Wedding Inserts

maharaniMay 5, 2006

What do I do in my situation where we are expectng 500+ guests when it comes to wedding inserts that include registry information? Is there a way to say on the insert that the registry is a suggestion but not a requirement without it sounding bad? We are also registered at a charity site so I want that to be on there as well. With over 500 guests and planning a wedding that size neither side really has time to answer the hundreds of calls that will come in asking for registry information. Any advice would be appreicated.

Thanks.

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duckie

I can't off hand think of a tactful way of including registery inserts. I wouldn't worry too much about the calls regarding registery info. I suspect most of your guests talk or write to the bride, groom, MOB, and/or BOG on a weekly or bi-weekly basis anyway. "Where are they registered?" will just be quickly added into those routine conversations.

    Bookmark   May 6, 2006 at 6:17AM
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sweet_pea10

Including the registry information in the invitation is a social no-no. It appears to be a blatant request for gifts and can offend guests. Most larger stores have on-line registry information and web sites such as www.theknot.com and www.weddingchannel.com list registries from multiple stores. Your younger friends will look at such locations to find registry information without you placing it in the invitation.

Remember, the little cards that the stores hand out were created as a marketing mechanism by the stores to benefit them, not you.

    Bookmark   May 6, 2006 at 12:32PM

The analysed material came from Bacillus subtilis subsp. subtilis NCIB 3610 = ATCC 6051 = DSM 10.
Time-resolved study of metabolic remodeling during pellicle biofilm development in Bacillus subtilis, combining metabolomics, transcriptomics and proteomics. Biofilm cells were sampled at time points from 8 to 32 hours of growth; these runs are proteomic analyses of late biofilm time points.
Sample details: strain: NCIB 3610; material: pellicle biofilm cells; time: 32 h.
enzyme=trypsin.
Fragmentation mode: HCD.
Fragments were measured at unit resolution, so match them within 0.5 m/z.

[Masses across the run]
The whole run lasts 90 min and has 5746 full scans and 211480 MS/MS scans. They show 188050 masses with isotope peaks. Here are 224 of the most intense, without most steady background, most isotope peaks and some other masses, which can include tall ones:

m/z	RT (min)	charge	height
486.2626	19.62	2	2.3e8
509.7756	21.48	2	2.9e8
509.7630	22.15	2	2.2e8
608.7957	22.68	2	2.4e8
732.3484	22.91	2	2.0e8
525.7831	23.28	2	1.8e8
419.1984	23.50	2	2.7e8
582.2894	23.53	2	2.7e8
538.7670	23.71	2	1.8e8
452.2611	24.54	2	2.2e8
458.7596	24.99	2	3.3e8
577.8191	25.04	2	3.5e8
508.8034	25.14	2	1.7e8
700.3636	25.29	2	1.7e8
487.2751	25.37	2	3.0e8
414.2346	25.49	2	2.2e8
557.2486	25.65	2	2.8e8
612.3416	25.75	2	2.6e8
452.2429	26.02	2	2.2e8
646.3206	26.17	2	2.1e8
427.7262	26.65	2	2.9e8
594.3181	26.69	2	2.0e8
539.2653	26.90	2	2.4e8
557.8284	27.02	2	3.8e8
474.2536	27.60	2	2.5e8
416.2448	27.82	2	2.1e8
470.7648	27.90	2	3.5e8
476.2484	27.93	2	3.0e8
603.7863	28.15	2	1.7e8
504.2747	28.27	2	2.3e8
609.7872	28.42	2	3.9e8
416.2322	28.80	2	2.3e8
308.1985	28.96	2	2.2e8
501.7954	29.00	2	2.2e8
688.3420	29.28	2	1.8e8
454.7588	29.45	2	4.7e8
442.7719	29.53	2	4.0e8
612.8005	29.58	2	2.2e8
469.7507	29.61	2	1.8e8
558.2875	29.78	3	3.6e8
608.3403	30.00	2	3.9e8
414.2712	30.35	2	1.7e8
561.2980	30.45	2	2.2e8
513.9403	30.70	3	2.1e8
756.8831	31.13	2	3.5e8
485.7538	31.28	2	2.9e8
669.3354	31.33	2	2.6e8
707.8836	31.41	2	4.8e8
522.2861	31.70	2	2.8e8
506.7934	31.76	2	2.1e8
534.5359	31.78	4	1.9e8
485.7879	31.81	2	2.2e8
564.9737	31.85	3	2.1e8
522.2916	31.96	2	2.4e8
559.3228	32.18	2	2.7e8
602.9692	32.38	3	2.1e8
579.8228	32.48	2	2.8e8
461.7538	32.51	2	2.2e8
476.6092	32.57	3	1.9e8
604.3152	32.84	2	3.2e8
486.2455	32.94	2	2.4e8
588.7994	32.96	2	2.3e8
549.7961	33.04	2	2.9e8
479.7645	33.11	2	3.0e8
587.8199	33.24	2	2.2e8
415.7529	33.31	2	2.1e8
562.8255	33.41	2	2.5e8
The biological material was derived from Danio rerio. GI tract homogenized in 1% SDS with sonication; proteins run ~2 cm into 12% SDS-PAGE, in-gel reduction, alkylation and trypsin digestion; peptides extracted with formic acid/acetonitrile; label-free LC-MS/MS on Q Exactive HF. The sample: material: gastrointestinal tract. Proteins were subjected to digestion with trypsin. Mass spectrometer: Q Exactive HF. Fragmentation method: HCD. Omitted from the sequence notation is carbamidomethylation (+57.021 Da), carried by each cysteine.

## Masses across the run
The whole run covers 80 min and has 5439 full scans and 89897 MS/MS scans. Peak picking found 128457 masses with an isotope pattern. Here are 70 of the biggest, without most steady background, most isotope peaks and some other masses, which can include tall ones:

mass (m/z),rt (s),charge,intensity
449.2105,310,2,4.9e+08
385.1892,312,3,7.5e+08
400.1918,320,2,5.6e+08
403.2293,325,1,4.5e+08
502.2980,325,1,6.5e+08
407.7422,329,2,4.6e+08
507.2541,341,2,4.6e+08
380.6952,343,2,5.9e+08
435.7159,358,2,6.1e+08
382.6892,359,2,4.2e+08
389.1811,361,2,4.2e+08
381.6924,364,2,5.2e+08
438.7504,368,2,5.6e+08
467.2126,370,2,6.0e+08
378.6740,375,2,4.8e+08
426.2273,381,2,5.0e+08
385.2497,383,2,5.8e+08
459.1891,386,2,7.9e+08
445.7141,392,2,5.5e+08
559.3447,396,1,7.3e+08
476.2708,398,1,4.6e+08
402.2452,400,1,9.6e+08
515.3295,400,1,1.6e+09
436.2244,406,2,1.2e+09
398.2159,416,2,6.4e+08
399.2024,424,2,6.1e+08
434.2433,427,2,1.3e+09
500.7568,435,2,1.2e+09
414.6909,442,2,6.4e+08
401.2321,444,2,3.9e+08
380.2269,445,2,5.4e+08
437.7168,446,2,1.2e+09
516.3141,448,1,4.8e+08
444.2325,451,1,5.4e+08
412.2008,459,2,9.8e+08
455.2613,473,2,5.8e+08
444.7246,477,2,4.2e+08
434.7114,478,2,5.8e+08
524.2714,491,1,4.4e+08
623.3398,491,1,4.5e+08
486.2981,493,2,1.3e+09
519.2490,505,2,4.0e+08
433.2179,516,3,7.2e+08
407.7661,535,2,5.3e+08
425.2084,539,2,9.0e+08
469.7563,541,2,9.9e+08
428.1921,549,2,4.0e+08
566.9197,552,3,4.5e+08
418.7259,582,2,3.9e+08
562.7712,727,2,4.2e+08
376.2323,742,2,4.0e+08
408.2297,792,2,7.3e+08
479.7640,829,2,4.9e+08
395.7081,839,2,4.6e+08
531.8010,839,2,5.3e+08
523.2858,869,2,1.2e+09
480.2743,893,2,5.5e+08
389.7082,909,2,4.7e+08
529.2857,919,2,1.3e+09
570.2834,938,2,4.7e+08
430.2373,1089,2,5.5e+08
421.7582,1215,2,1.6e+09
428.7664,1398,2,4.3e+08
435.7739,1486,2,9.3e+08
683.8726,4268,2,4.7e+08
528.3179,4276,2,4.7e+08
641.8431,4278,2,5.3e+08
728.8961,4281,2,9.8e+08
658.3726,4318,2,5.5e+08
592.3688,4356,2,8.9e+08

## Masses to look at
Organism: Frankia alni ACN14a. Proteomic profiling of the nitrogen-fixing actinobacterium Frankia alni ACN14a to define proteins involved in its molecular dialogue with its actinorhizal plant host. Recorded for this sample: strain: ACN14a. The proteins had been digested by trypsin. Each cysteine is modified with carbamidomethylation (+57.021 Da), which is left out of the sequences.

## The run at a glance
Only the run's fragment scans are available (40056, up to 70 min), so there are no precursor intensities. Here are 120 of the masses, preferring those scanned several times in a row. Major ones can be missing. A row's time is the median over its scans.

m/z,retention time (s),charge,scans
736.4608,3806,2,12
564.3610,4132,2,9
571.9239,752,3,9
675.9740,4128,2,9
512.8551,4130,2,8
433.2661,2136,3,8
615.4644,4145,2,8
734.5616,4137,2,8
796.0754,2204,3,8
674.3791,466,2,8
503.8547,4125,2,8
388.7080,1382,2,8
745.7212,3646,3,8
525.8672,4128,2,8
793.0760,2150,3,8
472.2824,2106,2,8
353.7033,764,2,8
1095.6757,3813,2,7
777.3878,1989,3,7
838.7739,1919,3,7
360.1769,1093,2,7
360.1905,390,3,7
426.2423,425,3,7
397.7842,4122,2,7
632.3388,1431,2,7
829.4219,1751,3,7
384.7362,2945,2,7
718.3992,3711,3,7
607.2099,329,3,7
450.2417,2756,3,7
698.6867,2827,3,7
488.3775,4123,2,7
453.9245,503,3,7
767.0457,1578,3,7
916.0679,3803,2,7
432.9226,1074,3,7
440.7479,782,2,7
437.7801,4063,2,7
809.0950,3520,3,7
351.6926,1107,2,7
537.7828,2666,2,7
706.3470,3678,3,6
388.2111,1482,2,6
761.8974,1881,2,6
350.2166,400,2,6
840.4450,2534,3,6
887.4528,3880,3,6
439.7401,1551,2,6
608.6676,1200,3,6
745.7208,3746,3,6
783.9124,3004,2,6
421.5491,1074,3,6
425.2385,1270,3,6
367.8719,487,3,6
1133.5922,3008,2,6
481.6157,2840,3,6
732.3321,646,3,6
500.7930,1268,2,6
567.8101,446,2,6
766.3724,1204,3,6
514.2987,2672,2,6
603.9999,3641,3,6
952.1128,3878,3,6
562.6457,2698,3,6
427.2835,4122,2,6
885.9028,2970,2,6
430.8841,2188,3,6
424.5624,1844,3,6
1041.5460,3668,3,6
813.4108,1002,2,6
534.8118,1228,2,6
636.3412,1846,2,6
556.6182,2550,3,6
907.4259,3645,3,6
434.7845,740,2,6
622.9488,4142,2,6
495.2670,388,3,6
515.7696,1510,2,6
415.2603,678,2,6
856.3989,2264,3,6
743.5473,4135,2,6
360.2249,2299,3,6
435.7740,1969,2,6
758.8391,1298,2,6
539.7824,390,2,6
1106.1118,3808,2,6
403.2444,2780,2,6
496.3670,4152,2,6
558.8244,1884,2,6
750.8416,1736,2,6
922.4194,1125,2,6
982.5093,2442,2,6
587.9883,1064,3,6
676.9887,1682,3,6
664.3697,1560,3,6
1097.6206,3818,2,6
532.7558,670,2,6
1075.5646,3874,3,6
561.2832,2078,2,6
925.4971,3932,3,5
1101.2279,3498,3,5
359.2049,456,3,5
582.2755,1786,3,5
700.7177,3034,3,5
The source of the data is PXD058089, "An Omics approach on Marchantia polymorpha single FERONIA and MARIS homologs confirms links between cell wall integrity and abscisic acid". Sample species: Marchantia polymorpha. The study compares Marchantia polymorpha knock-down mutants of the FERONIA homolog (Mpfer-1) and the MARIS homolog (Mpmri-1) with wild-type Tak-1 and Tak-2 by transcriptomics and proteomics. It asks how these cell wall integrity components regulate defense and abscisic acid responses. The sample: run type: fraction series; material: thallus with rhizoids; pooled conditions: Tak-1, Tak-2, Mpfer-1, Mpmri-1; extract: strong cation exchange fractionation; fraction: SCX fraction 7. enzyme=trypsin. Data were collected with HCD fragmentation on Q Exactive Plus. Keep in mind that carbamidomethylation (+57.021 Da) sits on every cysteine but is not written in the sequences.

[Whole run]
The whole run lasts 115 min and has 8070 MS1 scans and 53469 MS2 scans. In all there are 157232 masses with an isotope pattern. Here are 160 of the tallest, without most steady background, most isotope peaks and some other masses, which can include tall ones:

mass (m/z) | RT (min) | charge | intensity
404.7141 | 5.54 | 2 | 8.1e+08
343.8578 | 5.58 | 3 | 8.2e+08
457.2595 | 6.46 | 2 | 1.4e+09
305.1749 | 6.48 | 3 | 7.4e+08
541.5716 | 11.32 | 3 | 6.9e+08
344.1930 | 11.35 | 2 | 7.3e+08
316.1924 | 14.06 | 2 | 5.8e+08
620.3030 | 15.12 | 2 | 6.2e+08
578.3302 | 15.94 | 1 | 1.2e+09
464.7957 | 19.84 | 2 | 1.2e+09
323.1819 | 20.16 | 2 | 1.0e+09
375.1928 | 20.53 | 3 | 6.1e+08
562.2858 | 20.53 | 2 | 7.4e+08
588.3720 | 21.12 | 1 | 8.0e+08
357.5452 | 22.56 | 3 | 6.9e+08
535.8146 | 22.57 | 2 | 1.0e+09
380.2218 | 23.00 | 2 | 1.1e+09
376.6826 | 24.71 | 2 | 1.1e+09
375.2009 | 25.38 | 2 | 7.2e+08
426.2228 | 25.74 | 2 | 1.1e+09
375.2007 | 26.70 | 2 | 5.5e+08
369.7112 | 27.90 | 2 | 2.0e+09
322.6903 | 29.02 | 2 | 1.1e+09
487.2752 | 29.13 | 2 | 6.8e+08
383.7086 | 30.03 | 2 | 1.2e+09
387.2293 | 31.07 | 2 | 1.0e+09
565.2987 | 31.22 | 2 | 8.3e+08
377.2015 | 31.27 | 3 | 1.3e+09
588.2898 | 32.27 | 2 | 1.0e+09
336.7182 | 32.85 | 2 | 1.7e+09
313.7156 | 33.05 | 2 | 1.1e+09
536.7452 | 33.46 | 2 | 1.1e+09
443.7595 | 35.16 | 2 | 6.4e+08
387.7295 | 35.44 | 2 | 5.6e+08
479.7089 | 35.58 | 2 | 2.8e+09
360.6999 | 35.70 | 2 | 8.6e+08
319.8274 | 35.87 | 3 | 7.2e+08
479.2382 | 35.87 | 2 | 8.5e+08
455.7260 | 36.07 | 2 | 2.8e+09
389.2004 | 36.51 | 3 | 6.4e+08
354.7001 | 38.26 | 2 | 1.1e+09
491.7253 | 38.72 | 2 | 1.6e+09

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nancylouise_gw

My advice is to not enclude them in the invitations. Give them back to the store or put them in the trash. Handling phone calls from guests is part of the wedding formalities and I doubt that all 500 people will be calling. NancyLouise

    Bookmark   May 6, 2006 at 9:12PM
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gellchom

Miss Manners puts it this way: "There is no tasteful way -- not even any moderately decent way -- of directing present-giving when you are on the receiving end." And she was answering a letter from someone who wanted to hint for charitable donations instead of gifts. It is rude to show any connection between wanting people to share your wedding and the idea that they will want to give you a gift.

I agree with all the other posters. Don't give any indication in your invitation that you are even thinking about the subject of gifts, let alone enclosing any kind of registry card or info. No matter how carefully worded, and even if it is for a charity, there is no way to include any registry info without showing that you are anticipating others' generosity and trying to direct it.